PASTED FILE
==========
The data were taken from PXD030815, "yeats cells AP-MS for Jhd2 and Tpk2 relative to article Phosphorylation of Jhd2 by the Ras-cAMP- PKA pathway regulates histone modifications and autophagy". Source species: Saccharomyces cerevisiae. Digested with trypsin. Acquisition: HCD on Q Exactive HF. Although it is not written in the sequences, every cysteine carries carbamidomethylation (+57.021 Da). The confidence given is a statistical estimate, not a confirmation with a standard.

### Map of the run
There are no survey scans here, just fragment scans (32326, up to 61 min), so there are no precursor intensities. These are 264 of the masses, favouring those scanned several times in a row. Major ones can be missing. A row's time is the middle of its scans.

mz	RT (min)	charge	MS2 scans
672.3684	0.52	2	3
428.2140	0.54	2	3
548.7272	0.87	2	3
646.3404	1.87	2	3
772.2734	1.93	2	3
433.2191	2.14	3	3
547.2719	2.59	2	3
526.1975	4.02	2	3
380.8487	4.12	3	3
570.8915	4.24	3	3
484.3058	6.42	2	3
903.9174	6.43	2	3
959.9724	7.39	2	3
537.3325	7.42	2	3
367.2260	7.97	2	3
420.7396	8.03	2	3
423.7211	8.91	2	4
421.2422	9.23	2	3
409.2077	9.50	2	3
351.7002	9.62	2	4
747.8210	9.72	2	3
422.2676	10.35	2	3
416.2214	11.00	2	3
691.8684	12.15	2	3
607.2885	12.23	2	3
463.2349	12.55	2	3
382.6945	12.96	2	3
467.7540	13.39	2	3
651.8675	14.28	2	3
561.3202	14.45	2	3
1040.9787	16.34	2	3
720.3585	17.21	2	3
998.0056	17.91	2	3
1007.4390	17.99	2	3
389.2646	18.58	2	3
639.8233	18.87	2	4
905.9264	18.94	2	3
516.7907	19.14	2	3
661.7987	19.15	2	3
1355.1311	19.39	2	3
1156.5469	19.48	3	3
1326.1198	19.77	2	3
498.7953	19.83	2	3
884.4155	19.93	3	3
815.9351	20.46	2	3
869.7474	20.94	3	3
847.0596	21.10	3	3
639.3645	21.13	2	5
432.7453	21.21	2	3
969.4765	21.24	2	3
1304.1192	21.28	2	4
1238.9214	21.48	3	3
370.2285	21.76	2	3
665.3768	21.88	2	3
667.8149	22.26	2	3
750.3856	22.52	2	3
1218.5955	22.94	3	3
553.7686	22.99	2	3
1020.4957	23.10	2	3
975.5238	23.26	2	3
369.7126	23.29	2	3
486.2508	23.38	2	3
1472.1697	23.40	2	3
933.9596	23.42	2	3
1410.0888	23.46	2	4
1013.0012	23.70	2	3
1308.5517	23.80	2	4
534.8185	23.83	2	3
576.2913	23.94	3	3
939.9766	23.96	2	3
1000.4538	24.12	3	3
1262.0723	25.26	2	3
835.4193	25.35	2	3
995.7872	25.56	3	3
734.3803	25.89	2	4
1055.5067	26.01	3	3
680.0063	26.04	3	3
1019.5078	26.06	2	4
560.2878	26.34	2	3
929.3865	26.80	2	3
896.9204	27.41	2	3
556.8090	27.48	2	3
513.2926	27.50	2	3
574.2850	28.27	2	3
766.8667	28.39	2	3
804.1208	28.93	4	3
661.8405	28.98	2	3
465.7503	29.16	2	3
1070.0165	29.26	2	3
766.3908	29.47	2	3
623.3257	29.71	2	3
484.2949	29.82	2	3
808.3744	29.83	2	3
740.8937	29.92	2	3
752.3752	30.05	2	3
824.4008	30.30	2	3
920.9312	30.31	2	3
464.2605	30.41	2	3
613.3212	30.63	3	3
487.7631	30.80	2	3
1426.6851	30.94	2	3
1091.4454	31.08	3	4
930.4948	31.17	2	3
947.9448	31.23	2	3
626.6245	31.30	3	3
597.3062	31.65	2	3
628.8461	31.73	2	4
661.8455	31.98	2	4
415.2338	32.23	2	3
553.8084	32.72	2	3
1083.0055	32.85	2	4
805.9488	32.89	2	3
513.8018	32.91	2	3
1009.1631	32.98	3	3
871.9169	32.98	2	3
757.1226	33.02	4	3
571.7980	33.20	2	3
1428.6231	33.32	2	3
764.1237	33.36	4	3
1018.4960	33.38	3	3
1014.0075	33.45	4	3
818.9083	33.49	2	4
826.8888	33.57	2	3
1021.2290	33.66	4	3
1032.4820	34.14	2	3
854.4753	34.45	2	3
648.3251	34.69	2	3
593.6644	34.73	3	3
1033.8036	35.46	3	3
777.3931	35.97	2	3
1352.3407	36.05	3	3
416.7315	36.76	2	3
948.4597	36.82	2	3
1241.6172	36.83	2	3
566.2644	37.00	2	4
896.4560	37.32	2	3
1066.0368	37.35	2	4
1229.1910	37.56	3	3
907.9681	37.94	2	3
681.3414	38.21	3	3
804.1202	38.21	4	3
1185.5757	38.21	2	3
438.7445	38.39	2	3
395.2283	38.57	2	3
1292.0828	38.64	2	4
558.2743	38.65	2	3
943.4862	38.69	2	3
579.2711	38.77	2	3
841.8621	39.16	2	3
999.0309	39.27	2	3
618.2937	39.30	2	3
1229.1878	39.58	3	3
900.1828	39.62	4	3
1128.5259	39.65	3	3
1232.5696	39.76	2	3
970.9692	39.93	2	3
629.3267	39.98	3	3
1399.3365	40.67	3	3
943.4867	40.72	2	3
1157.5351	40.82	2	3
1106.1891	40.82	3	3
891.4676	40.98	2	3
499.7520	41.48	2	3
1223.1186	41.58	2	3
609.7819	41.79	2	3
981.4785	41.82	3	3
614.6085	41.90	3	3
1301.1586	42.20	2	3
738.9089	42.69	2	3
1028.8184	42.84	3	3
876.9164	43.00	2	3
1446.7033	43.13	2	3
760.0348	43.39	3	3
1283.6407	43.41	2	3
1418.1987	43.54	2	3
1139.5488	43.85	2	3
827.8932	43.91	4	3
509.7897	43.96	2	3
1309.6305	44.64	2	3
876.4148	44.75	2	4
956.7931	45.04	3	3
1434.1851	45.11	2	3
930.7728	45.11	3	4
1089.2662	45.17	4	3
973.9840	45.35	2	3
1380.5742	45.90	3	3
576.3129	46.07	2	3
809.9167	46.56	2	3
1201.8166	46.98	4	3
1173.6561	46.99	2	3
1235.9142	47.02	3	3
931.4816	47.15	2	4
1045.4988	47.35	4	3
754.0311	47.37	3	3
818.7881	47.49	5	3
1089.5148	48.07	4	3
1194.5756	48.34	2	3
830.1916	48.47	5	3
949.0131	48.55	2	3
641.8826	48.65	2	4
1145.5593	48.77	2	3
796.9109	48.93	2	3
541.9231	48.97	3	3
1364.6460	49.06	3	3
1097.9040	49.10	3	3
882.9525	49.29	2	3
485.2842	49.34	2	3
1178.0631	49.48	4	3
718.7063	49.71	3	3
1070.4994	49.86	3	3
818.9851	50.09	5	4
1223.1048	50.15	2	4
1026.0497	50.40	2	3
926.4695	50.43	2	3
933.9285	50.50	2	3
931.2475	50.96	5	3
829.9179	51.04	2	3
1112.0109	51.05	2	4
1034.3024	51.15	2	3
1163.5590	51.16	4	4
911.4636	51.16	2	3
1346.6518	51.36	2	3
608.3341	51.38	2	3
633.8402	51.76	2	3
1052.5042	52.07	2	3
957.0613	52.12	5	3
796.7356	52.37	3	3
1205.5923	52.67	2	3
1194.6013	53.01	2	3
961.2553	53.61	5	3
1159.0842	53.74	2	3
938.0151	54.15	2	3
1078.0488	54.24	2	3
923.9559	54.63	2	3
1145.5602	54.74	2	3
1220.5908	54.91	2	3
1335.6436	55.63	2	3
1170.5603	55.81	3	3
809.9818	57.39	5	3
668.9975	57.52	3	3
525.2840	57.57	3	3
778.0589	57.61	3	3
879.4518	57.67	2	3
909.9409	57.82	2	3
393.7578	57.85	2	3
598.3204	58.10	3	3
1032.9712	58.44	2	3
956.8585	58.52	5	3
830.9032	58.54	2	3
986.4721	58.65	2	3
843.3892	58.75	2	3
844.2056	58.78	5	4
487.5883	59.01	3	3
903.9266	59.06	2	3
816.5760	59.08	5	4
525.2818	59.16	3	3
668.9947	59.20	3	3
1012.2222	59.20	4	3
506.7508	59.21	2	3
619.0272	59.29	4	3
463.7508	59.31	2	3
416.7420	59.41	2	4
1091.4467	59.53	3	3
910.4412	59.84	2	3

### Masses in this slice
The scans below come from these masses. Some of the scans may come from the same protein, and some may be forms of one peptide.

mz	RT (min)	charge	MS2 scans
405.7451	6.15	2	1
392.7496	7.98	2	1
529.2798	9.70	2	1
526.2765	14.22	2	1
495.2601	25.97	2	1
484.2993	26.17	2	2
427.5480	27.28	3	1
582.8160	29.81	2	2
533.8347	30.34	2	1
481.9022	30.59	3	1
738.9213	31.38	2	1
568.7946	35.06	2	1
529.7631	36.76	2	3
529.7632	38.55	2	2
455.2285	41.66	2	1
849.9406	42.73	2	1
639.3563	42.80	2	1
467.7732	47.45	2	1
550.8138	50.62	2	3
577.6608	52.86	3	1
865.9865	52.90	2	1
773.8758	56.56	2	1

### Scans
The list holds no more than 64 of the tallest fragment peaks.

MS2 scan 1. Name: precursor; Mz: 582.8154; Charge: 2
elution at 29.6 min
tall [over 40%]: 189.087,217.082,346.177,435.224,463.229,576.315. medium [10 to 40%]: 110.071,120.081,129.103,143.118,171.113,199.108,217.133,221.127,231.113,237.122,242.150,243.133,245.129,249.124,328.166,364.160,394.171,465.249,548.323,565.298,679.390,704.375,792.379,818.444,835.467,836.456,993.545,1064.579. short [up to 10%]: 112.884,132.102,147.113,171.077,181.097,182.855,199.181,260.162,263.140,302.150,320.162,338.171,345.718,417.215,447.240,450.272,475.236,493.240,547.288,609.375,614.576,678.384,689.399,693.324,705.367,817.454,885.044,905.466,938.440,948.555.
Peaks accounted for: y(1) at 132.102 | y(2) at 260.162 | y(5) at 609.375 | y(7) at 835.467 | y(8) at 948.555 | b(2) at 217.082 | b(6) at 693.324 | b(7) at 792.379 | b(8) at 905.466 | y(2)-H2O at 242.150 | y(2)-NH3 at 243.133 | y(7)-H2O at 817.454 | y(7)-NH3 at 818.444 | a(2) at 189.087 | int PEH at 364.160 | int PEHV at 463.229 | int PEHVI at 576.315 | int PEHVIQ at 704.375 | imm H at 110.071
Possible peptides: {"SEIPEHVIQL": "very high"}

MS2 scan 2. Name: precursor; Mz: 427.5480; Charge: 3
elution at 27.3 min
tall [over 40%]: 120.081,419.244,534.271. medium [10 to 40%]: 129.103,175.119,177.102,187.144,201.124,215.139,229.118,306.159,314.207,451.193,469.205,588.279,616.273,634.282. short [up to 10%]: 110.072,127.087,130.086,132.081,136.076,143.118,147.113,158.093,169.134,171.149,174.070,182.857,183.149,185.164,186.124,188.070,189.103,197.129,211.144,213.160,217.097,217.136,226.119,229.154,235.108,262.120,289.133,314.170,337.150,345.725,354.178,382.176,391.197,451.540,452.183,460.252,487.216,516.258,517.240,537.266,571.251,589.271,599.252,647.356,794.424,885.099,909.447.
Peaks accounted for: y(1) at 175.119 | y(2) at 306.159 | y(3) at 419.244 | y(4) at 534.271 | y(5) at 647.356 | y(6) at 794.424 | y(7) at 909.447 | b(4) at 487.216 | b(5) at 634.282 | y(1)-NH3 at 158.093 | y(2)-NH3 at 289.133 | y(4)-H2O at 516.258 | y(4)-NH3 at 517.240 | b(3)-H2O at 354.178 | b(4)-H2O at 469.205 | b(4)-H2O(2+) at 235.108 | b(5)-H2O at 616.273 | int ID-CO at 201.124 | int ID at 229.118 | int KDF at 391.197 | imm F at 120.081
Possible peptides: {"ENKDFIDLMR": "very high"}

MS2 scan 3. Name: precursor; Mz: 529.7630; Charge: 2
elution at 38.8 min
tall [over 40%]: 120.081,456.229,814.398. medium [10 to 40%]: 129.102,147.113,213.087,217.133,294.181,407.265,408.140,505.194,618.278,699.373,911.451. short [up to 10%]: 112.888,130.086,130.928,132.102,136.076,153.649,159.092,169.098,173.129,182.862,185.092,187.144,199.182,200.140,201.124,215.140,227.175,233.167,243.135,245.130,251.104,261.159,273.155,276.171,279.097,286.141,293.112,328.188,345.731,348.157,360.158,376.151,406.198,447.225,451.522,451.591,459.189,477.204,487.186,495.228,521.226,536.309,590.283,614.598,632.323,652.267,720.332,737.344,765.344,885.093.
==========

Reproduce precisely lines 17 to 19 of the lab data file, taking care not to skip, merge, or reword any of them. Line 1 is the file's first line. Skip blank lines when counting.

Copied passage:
959.9724	7.39	2	3
537.3325	7.42	2	3
367.2260	7.97	2	3